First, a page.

Therefore, with better treatment, less stress and strain from the illness, and a less matured cognitive development, younger subjects apparently harboured a more optimistic attitude towards their illness and its treatment. The advent of hypertransfusion regime, continuous improvements in the efficacy of filters during blood transfusion, and promise of bone marrow transplantation may together have brought about more positive and enhanced tolerance of the various treatment procedures in the younger populations as well as their parents. The younger subjects showed higher aspirations, more robust self-confidence, and a less tarnished self-esteem compared to their older counterparts. With the advent of oral chelators, the burden of illness on the overall functioning of the subjects is expected to be further modulated or reduced in the years to come.
The findings highlighted a more intense need for supportive psychosocial interventions with the older group of subjects with thalassaemia, as over time, they would have shouldered the bulk of adverse influences from their illness compared to younger subjects. To ensure that they continue to comply with treatment as they grow older, better psychosocial support not only from their natural social circles but also from the treatment team is important.22
It is interesting to note that hospitalisation was not particularly rejected by the majority of subjects in the two school age groups. A possible interpretation may be that school age subjects took hospitalisation as a readily available, temporary refuge from the pressures of school work and peer pressure. In contrast, being more in touch with reality issues, older subjects resented routine hospitalisation because of its disruptive effects on their work. Routine hospitalisation also exposed subjects to higher risk of having to reveal their health status to colleagues and employers. The potential bias and discrimination towards chronically ill individuals unfortunately may still be rampant in the real world in which our subjects find themselves.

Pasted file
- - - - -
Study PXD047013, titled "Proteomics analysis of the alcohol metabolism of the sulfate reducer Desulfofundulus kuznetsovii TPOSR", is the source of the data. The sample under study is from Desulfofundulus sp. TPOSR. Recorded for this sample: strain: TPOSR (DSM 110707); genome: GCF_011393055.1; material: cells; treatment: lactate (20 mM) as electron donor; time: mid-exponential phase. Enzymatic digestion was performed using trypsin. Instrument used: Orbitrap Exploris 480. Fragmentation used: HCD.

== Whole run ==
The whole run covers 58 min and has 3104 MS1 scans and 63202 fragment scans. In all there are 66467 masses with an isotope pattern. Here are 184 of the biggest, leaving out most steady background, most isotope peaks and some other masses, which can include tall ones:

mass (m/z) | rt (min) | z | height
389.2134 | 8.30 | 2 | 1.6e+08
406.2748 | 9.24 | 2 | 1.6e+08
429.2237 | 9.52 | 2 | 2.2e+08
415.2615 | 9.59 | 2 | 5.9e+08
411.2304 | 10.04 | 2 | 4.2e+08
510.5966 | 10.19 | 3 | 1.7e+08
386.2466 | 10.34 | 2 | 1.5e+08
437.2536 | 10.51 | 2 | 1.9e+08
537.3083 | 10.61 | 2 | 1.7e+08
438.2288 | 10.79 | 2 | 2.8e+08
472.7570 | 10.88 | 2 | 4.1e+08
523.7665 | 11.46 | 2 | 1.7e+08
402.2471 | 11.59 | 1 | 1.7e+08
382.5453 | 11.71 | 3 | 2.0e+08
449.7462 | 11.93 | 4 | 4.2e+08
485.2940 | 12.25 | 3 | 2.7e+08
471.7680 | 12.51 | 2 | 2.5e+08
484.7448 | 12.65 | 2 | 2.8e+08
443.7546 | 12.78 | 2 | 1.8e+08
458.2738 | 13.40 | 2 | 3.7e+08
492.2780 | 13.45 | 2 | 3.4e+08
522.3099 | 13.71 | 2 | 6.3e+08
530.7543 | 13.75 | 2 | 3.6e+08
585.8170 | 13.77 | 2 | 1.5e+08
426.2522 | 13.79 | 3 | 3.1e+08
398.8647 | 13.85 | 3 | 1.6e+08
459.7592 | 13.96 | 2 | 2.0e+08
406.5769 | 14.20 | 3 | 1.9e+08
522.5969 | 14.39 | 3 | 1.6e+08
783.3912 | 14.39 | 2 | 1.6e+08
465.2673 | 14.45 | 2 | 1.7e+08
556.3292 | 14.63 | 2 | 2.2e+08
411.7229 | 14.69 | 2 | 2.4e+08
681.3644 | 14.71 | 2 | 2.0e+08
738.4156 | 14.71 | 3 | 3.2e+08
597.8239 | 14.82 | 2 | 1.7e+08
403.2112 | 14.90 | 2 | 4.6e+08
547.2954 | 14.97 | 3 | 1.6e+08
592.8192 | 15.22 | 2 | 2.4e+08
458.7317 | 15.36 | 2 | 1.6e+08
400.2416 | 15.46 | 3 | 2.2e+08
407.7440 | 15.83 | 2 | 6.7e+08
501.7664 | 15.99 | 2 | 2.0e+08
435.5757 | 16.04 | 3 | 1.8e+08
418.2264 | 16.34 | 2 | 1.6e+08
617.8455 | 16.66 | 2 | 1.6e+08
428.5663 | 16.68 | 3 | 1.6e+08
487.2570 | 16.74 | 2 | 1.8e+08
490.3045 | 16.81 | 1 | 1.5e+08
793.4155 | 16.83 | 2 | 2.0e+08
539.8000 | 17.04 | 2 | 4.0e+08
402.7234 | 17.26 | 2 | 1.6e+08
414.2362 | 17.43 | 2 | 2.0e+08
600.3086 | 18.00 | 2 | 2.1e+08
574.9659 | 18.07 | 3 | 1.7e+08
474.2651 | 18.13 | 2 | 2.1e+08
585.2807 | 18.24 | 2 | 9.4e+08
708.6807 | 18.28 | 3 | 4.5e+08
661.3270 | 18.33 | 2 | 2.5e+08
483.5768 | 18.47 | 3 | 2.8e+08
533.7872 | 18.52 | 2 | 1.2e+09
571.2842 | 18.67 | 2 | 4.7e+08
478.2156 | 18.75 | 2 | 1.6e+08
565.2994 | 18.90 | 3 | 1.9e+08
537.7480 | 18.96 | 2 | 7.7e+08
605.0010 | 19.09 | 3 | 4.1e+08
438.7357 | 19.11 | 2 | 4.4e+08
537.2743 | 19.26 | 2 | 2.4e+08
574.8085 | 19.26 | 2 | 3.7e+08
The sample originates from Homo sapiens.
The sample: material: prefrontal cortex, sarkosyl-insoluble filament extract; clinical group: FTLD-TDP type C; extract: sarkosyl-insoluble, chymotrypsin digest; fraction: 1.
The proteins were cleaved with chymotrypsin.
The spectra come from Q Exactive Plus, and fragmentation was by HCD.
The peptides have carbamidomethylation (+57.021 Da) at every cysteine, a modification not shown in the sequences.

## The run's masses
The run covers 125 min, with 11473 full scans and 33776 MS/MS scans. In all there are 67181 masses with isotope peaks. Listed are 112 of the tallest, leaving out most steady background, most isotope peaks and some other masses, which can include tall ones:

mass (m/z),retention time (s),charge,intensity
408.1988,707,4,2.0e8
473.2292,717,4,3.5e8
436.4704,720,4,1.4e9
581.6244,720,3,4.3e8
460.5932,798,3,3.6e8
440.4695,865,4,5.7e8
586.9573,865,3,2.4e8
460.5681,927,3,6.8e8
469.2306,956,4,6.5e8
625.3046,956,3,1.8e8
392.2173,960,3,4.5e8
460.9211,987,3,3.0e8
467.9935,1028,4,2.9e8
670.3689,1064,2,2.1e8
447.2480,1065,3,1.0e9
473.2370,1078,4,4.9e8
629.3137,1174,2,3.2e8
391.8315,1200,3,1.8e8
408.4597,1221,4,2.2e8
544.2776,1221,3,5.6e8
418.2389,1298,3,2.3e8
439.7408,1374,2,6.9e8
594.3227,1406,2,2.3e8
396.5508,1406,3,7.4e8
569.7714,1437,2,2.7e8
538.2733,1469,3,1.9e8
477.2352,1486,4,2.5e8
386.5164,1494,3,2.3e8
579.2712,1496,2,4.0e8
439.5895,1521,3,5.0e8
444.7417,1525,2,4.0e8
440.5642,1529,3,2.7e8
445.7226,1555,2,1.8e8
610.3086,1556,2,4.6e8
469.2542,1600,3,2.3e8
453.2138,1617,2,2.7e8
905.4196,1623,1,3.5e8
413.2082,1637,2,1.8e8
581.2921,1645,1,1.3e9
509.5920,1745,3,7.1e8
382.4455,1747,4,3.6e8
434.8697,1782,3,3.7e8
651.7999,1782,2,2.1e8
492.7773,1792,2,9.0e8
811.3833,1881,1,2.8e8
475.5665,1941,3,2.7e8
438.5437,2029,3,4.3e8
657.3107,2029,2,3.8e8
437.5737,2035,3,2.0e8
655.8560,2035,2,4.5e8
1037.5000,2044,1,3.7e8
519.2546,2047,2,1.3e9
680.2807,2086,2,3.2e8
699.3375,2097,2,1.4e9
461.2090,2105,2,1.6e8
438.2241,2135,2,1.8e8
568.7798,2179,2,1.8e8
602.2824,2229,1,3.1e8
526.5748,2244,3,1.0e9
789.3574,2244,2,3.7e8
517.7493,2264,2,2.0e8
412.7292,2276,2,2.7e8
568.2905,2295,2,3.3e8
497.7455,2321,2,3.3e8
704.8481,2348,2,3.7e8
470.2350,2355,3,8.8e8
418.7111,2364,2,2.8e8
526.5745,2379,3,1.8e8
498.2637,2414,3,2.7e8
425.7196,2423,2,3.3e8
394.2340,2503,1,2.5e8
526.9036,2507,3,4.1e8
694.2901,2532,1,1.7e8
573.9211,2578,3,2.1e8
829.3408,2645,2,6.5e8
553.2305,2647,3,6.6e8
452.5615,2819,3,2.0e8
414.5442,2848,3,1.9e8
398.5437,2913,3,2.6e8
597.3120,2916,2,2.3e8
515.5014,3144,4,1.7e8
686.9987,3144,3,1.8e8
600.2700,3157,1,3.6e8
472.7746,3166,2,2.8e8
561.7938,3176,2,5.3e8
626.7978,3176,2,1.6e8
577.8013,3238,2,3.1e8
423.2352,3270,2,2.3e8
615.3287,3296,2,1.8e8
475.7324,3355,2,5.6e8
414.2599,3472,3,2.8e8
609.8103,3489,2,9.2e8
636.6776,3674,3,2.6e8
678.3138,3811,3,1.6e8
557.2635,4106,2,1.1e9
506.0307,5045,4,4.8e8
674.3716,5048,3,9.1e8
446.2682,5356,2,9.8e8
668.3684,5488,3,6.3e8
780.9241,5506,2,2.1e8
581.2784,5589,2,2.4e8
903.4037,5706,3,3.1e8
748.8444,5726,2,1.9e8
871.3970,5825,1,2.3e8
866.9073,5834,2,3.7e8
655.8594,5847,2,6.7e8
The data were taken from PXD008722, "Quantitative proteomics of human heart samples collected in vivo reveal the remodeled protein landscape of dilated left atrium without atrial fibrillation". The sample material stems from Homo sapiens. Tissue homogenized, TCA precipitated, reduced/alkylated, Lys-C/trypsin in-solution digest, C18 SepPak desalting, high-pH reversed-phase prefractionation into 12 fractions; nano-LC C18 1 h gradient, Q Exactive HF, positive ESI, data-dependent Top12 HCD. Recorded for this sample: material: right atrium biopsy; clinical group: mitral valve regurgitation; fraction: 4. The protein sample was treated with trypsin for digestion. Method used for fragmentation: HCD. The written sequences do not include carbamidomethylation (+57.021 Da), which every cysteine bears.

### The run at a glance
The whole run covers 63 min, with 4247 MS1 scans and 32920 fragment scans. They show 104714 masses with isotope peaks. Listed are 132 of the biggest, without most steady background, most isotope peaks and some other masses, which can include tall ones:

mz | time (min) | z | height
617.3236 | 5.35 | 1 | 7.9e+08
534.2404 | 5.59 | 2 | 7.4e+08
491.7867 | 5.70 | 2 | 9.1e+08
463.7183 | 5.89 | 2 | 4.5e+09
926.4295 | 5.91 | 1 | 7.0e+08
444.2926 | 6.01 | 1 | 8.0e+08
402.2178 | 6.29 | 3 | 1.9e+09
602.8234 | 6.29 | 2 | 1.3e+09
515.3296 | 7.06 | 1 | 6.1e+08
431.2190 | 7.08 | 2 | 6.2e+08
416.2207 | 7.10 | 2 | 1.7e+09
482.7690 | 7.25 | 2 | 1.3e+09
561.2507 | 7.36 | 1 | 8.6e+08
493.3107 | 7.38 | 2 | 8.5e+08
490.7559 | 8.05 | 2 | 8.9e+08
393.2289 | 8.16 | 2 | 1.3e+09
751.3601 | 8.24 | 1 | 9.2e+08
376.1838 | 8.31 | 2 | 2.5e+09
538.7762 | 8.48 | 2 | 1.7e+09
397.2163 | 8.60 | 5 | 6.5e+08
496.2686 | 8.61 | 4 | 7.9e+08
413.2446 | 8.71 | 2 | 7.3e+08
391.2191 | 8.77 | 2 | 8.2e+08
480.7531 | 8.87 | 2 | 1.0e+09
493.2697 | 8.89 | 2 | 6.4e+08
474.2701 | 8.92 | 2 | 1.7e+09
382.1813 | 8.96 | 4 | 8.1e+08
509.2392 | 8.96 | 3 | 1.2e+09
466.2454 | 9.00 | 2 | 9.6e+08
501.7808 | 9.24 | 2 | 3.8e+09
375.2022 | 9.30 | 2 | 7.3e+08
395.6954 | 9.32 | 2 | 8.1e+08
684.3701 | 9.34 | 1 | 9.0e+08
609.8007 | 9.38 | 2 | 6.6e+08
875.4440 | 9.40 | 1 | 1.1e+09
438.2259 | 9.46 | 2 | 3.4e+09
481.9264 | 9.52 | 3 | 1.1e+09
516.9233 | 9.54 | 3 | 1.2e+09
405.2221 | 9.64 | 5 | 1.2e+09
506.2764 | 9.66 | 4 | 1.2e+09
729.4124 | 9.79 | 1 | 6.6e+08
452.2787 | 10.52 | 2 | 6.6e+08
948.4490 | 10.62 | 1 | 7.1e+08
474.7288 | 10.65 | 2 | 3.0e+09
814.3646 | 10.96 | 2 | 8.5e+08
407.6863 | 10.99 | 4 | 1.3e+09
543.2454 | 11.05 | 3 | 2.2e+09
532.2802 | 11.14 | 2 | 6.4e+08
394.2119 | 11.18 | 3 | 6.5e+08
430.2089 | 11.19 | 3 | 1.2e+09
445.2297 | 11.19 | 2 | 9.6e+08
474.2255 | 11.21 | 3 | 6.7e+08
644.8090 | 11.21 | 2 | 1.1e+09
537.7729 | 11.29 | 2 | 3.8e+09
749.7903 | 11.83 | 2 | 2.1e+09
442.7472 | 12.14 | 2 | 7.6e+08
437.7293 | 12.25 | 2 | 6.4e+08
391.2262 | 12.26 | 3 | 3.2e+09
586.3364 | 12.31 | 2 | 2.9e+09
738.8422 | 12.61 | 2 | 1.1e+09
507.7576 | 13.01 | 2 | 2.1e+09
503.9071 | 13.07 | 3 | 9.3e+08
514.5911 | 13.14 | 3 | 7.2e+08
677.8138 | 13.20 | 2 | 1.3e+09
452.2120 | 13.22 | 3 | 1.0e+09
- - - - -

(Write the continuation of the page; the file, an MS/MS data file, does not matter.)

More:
Our findings also indicate that the developmental themes noted in our subjects seem to echo those of normal teenagers. The same struggles with developing a sense of identity, self-esteem, as well as the ambivalence towards dependency issues were obvious. Consistent trends associated with the subjects' developmental level were evident in the wishes volunteered. Younger subjects wished for better school performance and to have more possessions. Adolescent subjects, on the other hand, expressed wishes related to the social realm, their family, friends, and the outside world. They were also more concerned with their future development, health, job prospects, heterosexual relationships and potential for having their own families. While their concerns were in line with the usual tasks commonly seen in adolescents, our subjects seemed to feel such issues as being more pressurising because of the hindrances brought about by the illness. Thalassaemia, apart from its adverse influences on physical status and functioning, clearly exerted additional burdens on young patients in their process of negotiating their own developmental hurdles.